“We’re in a situation in Liberty Hill, there’s six businesses going out of businesses this month. The rest of them are going out because they can’t make it. The more we pile on them, the less we’re going to have bringing sales tax. The property taxes are going to be there because the facilities aren’t going away, but the sales tax are going away, and more importantly, six people no longer have a way to make a living. And that’s a fact, in Liberty Hill, TX. We can think everything’s coming up roses, but it’s not and we need to take as much burden off these people as we can.” said Davis.
Soja said there needs to be a structured procedure for changing the ordinances, and passed out a document he entitled “Suggested Sign Regulation Upgrade Process,” which outlined a seven-step process to expedite changes, clarify existing sign regulations, and keep a historical record of any amendments to the ordinances.
Griffin called for the Planning & Zoning Commission to back off most regulations.
“What’s wrong with ugly? Ugly is not illegal. We don’t need laws about ugly. We don’t need regulations about what is not pretty to us. I appreciate the process, and your work, Bill, you’ve obviously worked very hard on everything you brought to the meeting, but this is going a different direction. I’m talking about less, I’m not talking about more.Every business owner that wants to put up a sign is going to feel like they have to hire a lawyer to make sure they’re doing all the stuff right,” Griffin said.
“Personally, when I drive down (State Highway) 29 after work every day, it’s a free for all right now,” Soja said. “Big signs, little signs, portable signs, wooden signs, LED signs, every sign imaginable. There’s no control. It seems there’s no regulations.”
Pruett reminded the commission that the expected growth of Liberty Hill called for a need for these ordinances.
“There’s a lot of lots on Highway 29 for sale. There’s a lot of lots that are getting built on. You start adding signs, boom, boom, boom, boom, boom, that’s the reason. The more people that come, the more signs there’s going to be.
“At the rate we’re going, one every three years, I don’t think that’s a problem,” said Davis.
Commissioner Janet Oliver said the sign ordinance is not keeping businesses from coming to Liberty Hill.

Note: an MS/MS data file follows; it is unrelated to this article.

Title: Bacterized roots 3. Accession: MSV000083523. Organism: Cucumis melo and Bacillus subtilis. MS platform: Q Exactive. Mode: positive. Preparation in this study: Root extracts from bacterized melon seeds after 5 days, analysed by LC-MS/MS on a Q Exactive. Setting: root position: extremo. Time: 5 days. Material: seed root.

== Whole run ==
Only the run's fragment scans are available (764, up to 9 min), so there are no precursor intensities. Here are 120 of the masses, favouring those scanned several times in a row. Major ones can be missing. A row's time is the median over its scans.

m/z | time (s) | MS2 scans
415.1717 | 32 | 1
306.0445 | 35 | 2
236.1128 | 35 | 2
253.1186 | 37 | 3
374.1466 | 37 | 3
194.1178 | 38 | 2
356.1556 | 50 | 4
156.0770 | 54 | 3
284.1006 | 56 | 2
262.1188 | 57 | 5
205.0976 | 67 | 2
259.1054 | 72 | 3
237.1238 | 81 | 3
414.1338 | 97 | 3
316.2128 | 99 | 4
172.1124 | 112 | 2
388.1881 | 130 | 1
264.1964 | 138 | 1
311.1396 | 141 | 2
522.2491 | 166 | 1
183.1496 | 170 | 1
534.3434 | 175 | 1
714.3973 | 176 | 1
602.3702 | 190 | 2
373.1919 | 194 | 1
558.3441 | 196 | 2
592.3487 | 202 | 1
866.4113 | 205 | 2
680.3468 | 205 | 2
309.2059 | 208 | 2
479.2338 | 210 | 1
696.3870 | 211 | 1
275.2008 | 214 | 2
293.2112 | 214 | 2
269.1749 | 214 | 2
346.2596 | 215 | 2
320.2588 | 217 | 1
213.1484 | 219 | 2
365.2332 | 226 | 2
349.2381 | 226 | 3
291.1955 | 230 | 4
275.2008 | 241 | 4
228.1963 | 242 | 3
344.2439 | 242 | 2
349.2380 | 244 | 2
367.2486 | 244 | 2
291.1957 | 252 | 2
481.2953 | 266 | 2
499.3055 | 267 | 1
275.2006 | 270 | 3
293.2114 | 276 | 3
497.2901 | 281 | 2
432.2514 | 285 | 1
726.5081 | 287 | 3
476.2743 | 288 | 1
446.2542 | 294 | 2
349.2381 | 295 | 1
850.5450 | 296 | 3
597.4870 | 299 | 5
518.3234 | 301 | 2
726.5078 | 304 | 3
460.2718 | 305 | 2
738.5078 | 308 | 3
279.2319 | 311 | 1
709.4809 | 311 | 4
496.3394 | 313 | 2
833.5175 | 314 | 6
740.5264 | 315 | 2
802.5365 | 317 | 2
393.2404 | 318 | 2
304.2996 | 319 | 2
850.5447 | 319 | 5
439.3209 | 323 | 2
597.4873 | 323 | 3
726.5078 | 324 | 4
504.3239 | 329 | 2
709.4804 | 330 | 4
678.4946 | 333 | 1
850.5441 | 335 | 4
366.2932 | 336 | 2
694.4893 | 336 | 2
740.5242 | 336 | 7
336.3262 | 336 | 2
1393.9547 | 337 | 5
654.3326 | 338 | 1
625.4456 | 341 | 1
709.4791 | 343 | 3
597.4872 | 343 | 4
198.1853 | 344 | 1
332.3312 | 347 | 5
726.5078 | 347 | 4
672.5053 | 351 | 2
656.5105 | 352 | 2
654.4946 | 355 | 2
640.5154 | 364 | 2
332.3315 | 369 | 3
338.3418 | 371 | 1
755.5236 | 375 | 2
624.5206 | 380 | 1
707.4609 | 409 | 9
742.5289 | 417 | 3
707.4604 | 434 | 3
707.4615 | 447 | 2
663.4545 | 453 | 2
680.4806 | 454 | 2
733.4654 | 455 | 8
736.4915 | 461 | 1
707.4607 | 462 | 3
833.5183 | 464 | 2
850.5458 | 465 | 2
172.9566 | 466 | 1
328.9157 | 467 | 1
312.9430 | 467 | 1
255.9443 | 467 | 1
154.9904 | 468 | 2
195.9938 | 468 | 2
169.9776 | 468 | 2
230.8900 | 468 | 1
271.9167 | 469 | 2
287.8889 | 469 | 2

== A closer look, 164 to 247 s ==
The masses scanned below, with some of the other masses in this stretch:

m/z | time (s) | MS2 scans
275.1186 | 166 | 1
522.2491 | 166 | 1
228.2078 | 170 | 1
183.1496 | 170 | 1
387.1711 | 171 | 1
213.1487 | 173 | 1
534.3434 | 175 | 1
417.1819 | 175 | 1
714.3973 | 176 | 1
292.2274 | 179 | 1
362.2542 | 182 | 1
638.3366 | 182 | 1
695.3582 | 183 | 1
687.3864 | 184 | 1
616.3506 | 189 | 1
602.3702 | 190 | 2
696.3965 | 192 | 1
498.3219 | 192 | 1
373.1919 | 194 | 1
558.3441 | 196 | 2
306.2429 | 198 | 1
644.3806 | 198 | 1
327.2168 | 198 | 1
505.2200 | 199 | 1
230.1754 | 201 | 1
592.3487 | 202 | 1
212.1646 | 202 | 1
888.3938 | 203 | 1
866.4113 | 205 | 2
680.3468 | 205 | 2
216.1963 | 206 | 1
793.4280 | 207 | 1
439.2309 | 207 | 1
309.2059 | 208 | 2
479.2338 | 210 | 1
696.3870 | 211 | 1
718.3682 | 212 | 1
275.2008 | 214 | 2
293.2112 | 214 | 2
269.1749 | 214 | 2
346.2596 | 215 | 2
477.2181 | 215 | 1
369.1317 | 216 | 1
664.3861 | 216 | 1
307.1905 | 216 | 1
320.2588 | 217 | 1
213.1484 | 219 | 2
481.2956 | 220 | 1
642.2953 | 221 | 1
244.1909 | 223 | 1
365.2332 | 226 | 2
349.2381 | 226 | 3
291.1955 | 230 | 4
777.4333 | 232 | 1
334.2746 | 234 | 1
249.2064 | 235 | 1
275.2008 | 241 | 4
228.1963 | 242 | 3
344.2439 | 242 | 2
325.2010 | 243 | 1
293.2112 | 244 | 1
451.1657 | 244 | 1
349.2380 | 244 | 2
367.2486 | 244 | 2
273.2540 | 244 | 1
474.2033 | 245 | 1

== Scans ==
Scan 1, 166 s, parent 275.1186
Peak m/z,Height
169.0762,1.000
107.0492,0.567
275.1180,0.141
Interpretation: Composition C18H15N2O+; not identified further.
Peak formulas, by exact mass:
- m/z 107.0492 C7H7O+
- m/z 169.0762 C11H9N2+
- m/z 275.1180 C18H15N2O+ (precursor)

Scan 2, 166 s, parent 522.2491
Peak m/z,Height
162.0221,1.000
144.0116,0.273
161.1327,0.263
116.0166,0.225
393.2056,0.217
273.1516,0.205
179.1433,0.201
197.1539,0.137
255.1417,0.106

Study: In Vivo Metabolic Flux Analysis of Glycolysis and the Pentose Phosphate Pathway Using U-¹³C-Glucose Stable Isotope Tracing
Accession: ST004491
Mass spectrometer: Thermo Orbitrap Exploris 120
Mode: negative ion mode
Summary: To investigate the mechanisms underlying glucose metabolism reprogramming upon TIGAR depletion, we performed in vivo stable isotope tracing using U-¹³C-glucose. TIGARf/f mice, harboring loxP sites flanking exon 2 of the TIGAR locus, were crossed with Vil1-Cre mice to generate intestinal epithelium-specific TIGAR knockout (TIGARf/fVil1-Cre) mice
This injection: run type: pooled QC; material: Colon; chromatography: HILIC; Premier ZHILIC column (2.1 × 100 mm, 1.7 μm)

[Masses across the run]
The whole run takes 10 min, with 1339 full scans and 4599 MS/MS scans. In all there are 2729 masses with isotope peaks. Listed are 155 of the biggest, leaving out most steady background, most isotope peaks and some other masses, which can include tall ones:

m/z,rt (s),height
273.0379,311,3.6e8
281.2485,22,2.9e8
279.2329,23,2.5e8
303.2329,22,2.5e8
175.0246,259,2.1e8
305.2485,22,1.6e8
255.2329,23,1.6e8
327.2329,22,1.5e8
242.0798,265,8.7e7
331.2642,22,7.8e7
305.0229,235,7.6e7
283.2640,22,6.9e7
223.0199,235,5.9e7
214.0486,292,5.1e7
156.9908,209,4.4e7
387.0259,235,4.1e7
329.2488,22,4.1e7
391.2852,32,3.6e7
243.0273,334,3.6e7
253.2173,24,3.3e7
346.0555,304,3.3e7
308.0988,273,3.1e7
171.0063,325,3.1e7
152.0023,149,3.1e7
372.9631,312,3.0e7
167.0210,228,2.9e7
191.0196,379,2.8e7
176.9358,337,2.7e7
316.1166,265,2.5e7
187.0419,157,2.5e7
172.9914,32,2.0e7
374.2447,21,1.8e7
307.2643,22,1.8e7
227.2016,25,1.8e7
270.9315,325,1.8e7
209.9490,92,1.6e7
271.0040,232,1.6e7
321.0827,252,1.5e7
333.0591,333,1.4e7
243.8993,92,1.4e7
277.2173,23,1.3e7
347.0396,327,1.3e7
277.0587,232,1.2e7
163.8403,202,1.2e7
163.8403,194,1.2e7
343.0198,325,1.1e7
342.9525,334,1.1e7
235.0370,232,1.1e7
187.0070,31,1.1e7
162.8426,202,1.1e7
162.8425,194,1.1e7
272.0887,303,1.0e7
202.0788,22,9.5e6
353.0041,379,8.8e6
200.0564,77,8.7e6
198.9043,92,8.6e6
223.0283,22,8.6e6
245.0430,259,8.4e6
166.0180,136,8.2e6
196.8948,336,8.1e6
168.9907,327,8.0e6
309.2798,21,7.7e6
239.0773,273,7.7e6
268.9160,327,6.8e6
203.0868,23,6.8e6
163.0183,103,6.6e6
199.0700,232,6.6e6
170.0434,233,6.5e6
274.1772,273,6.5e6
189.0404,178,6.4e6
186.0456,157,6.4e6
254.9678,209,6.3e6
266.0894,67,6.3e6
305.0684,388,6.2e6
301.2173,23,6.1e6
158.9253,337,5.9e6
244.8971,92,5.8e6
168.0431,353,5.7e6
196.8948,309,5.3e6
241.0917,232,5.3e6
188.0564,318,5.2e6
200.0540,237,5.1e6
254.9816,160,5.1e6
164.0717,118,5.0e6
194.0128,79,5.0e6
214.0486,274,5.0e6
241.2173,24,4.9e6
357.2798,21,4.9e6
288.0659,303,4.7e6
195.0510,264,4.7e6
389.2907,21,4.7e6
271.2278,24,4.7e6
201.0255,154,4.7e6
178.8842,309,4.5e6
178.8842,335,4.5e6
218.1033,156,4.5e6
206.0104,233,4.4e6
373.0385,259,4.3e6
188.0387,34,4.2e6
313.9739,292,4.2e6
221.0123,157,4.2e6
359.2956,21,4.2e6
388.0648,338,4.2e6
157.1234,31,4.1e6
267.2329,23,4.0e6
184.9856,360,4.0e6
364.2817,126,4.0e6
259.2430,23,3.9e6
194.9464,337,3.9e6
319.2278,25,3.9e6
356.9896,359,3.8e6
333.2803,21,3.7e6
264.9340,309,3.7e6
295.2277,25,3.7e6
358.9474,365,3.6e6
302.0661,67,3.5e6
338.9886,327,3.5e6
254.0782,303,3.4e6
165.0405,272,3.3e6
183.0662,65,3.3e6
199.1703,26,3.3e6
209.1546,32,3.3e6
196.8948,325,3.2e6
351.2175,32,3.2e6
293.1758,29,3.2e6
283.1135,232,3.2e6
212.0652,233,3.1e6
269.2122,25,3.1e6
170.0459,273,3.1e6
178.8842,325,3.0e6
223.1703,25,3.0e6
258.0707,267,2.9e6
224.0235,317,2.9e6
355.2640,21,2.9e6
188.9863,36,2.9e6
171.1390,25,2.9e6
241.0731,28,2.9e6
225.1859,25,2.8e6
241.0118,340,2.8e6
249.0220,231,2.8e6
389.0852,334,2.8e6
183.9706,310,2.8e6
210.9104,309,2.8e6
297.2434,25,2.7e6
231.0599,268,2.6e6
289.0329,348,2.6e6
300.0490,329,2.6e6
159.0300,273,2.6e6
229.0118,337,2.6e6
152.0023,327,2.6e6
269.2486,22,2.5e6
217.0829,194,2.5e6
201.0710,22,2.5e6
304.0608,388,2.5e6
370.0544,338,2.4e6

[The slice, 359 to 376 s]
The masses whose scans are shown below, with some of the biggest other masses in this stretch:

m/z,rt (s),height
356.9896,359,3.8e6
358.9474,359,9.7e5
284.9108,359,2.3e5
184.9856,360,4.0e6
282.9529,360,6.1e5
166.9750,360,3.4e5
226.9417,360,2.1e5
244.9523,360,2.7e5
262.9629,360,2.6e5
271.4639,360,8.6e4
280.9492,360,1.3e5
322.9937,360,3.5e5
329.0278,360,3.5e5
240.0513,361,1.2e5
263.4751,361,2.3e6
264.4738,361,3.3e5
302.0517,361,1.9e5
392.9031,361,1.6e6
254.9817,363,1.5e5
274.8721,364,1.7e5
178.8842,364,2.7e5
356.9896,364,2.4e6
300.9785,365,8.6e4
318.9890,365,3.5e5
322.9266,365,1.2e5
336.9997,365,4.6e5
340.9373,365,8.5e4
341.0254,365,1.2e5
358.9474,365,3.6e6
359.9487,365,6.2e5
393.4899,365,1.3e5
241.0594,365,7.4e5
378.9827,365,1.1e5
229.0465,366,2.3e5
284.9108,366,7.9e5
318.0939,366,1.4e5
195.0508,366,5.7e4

“I don’t think it’s sign ordinances that’s keeping them away. The business will come, it’s just not coming soon enough for some people,” she said.
As for going forward, Pruett said he disagreed with having new off-premise signs, but would be okay with allowing the current signs to remain. When asked his opinion, Davis replied, “Part of my income comes from off-premise signs, so I’m not a very good one to ask.”
Griffin stated that he felt that business would move on “to the next town,” if that were to happen.
“Do you really think off-premise signs will keep people from coming?” asked Pruett.
“It’s part of a bigger picture,” Griffin responded.
During public commentary local real estate broker Randy O’Dell spoke for the second time in as many weeks about making the process easier for building owners to reduce the zoning from commercial to residential.
“If you start a home business and it doesn’t work, then there’s just a form to fill out, maybe a $25 fee,” Odell suggested. “Then you don’t need to go to the city council every month.”
Last week, O’Dell told the Commission about a house owned by the Liberty Hill United Methodist Church, which was once used as a church office and is zoned commercial. The building was remodeled into a residence, and problems arose when O’Dell tried to sell the building as residence.
The Commission expressed frustration with the way that codes are enforced and interpreted.
“If you ask three people the same question down at City Hall, you get three different answers,” said Commissioner Patrick Harlow.
After a lengthy discussion Tueday, commissioners did not take action on the zonging or sign ordinances.
De La Rosa was not present for the meeting. He told The Independent Wednesday that because “it was a special called meeting on topics that had been discussed previously by the Commission, there would be no need for my attendance, and I would wait for their recommendations.”
The next regular meeting is scheduled Jan. 10, 2012 — five days before the Council-set deadline to have changes proposed to the sign ordinance.